Referring to the drawing, and particularly to Fig. l, I have illustrated a current trans-former having a casing or porcelain shell Iii, an insulated high voltage winding ii, and a low voltage-winding l2 which links the high voltage wind ng. The high voltage winding is provided with leads I! and I! which may extend through the casing where terminals l5 and I. are provided so that the high voltage winding may be suitably connected to an electrical line. The low voltage winding i2 is provided with leadsi1 and I8 which extend through the base of the casing Ill where terminals ll and 20 are providedin order that the low voltage winding may be suitably connected to the desired instrument or other suitable equipment. Referring to Fig. 2 the high voltage winding Ii is provided with any suitable number of winding turns 2|, which are connected to the leads II and I. In order to insulate the high voltage winding from the low voltage winding suitable insulation 22 is placed around the high voltage winding turns 2| and around a suflicient portion of the leads II and il so as to keep the creepage path between the uninsulated portion and ground to a safe length; that is, so that the voltage drop along the path will not be greater than a safe value, such as volts per mil. This insulation may be of any suitable type, such as wrappings of crepe paper'which may be applied to a suitable thickness. Thus the insulating covering substantially closes the winding and is contiguous with outer surfaces of turns of the winding which, as will be seen in Fig. 2 restricts passages through which gaseous impurities may be withdrawn from interstices between the winding turns. when taping the leads, each may be insulated a sufficient amount as to withstand the voltage drop between them and then both may be taped together for a sufllcient length. In order to prevent any air or moisture from coming in contact with the solid porous insulation 22 once it has been impregnated with a suitable insulatin fluid, a fluid impervious covering 2| is provided around and relatively closely fltting the insulation which surrounds the winding turns 2i and the leads II and II, and this covering may be of any suitable type. such as cellulose acetate. The covering is so applied as to leaNe a small portion of the insulation uncovered, such as the uppermost portion. as is illustrated in Fig. 2. A protective covering 24 of any suitable type, such as cotton tape, may be applied around the fluid impervious covering for protecting it from abrasion.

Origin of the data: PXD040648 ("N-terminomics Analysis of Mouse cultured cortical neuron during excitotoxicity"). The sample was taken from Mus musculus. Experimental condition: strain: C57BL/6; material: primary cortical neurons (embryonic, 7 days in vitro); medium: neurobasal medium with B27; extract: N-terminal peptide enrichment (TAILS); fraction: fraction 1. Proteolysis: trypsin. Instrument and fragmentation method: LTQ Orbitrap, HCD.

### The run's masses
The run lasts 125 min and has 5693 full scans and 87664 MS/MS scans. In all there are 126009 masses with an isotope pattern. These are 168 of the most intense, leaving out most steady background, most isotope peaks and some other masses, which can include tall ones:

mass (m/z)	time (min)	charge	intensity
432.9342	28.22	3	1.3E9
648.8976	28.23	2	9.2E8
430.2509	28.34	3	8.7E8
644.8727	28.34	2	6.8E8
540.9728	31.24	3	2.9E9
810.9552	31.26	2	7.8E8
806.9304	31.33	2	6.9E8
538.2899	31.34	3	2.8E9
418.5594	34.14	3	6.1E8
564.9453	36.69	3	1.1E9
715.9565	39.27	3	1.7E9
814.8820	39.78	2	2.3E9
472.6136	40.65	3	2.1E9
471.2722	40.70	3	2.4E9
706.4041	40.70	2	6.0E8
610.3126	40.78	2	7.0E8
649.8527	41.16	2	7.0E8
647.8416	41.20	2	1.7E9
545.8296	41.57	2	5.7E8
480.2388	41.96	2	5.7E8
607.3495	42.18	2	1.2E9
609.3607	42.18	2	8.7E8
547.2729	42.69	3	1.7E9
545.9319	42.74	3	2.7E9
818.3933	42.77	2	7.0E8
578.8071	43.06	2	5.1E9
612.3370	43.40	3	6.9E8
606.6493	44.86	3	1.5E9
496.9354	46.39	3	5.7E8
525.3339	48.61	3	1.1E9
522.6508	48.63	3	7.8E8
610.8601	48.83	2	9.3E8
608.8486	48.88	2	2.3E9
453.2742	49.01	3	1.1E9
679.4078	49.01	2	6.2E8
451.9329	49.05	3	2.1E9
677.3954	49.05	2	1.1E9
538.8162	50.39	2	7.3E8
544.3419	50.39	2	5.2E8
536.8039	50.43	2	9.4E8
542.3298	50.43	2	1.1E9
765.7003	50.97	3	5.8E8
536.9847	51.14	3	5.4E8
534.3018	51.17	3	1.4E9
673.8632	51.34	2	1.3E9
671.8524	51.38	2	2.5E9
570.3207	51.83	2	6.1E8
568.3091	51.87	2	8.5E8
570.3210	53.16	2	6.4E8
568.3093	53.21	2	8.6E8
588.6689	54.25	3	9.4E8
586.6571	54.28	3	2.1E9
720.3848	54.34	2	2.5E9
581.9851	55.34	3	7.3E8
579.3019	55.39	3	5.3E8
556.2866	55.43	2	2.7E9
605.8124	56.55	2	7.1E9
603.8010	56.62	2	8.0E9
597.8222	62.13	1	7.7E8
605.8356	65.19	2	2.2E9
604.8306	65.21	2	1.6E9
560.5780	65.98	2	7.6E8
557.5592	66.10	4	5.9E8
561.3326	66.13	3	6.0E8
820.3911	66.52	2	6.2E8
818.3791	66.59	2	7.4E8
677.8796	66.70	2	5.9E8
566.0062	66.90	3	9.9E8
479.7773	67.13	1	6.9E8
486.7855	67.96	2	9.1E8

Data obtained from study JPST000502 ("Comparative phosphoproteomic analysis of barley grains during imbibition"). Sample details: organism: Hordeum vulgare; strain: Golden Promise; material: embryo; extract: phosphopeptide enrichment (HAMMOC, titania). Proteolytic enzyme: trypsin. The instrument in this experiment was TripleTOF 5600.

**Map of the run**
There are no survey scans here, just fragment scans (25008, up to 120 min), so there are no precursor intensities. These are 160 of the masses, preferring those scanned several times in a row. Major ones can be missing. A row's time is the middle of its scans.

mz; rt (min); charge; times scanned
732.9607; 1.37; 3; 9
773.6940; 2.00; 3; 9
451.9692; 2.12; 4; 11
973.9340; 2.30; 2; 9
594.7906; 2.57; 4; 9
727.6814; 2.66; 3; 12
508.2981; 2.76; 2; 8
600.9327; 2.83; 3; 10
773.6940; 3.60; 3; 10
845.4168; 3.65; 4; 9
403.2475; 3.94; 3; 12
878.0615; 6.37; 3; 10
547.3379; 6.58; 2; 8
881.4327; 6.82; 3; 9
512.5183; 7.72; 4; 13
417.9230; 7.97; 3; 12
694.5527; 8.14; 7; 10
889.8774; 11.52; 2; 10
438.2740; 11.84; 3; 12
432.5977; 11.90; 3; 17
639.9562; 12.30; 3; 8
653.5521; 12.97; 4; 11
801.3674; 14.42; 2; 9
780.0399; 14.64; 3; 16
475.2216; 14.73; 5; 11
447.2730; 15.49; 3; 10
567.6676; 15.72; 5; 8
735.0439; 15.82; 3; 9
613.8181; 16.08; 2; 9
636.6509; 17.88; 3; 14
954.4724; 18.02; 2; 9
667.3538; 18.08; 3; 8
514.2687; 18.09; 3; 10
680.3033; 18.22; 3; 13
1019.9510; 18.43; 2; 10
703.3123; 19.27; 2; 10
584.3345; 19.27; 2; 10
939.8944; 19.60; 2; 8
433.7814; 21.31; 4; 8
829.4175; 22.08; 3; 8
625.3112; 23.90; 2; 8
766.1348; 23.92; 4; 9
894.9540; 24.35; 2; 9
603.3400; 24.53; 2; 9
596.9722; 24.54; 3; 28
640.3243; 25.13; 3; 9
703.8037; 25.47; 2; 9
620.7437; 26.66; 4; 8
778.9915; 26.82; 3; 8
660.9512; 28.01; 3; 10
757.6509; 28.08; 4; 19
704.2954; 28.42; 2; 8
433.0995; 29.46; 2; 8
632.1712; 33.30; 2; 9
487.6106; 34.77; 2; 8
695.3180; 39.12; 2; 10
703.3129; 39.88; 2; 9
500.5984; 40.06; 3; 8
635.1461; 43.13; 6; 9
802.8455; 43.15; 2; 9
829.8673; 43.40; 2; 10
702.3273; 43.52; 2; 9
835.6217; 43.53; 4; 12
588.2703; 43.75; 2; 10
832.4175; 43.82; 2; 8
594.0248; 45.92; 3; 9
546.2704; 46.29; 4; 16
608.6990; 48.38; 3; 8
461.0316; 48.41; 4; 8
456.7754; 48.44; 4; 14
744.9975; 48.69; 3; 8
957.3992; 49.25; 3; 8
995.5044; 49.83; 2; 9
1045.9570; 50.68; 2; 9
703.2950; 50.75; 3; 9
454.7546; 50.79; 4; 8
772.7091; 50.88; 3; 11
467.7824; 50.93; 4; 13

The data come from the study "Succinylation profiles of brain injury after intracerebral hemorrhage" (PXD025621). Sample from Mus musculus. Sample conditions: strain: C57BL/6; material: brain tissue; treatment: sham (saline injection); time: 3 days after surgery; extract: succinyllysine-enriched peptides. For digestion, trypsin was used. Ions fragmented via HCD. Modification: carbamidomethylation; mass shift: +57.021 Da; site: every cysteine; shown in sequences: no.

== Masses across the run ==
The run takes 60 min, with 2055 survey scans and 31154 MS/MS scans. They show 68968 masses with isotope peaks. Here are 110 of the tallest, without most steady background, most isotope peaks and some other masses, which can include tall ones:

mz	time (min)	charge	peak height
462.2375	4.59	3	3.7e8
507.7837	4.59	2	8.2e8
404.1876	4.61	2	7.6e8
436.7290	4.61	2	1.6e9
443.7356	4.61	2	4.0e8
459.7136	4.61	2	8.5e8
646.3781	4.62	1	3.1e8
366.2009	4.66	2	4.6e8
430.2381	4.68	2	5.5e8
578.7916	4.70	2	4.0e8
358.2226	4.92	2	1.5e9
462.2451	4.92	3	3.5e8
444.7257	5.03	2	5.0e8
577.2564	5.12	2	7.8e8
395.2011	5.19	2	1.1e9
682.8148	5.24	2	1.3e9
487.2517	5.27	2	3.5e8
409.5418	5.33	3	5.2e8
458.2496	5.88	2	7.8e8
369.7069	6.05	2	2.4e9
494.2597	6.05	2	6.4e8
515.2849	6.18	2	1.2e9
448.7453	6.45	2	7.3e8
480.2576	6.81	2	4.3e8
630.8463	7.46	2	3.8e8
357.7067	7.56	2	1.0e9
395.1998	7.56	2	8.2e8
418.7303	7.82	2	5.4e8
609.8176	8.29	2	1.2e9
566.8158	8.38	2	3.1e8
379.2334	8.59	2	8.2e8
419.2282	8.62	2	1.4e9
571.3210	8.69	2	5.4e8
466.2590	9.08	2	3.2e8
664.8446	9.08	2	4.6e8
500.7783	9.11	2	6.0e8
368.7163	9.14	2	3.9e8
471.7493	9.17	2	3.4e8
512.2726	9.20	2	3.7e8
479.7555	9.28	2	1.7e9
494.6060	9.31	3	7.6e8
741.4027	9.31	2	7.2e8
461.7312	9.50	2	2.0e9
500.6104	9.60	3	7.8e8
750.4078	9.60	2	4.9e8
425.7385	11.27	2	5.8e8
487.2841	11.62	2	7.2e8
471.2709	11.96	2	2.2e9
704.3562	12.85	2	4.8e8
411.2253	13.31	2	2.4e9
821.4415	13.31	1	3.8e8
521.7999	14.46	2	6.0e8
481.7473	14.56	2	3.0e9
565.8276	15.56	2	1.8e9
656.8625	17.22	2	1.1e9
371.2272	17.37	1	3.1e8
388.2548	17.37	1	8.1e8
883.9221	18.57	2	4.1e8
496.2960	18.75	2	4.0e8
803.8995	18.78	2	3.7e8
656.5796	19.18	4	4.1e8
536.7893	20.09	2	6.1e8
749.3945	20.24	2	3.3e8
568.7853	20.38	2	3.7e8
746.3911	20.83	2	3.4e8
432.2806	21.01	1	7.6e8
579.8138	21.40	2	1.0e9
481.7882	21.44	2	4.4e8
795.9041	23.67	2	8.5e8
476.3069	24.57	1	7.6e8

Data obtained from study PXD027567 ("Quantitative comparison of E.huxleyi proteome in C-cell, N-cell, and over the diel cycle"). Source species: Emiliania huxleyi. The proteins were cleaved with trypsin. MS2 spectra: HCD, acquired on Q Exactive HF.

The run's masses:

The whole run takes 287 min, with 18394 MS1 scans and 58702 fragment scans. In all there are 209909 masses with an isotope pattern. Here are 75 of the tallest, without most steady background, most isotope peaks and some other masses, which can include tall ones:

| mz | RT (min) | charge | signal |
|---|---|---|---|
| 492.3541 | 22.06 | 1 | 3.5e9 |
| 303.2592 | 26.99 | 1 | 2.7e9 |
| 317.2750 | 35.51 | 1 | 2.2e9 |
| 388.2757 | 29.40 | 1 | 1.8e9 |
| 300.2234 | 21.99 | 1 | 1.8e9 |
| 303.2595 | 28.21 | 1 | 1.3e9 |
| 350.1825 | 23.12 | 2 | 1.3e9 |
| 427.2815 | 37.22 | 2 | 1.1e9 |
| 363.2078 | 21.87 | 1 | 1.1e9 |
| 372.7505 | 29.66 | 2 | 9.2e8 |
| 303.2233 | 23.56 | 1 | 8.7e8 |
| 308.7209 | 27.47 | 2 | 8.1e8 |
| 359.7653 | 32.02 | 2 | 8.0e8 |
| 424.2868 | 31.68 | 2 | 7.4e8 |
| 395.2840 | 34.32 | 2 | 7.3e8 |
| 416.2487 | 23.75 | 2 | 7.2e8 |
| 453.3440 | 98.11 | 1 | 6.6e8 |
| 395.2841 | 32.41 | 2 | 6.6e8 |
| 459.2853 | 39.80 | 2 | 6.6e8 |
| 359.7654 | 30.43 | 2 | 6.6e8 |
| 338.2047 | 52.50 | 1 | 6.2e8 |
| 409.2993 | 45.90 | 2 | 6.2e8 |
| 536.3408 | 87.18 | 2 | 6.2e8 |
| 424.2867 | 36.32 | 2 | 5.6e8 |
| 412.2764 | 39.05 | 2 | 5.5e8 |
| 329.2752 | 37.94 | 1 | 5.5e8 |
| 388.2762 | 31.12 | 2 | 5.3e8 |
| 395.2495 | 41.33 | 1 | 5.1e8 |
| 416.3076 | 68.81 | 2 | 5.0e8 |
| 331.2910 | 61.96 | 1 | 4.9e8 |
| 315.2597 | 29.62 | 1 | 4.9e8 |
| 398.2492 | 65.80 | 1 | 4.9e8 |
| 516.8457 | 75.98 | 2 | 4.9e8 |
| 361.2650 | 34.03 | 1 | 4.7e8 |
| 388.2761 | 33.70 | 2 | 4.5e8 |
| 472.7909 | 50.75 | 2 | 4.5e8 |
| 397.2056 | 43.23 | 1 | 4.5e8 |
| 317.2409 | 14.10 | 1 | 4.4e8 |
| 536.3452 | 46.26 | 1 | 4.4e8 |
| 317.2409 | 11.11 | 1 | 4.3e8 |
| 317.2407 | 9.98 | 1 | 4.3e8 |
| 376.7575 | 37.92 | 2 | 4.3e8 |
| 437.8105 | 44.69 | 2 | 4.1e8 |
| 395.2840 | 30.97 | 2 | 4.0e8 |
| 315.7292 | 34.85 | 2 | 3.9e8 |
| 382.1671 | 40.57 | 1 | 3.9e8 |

In transformers built according to the above mentioned application, after the insulated high voltage winding has been surrounded with a fluid impervious bag or covering, and after it has been treated to remove moisture from the insulation.

insulating fluid is introduced into the space inside this fluid impervious covering. However, even after the winding has had the conventional treatments there may remain traces of moisture, and although a vacuum process has been employed traces of air may also remain in the insulation. Any air or mositure pockets in the impregnated insulation are, of course, undesirable. Therefore, in accordance with the present invention in order to be able to introduce the insulating fluid from a suitable portion, such as the lowermost portion of the high voltage winding so that'impurities,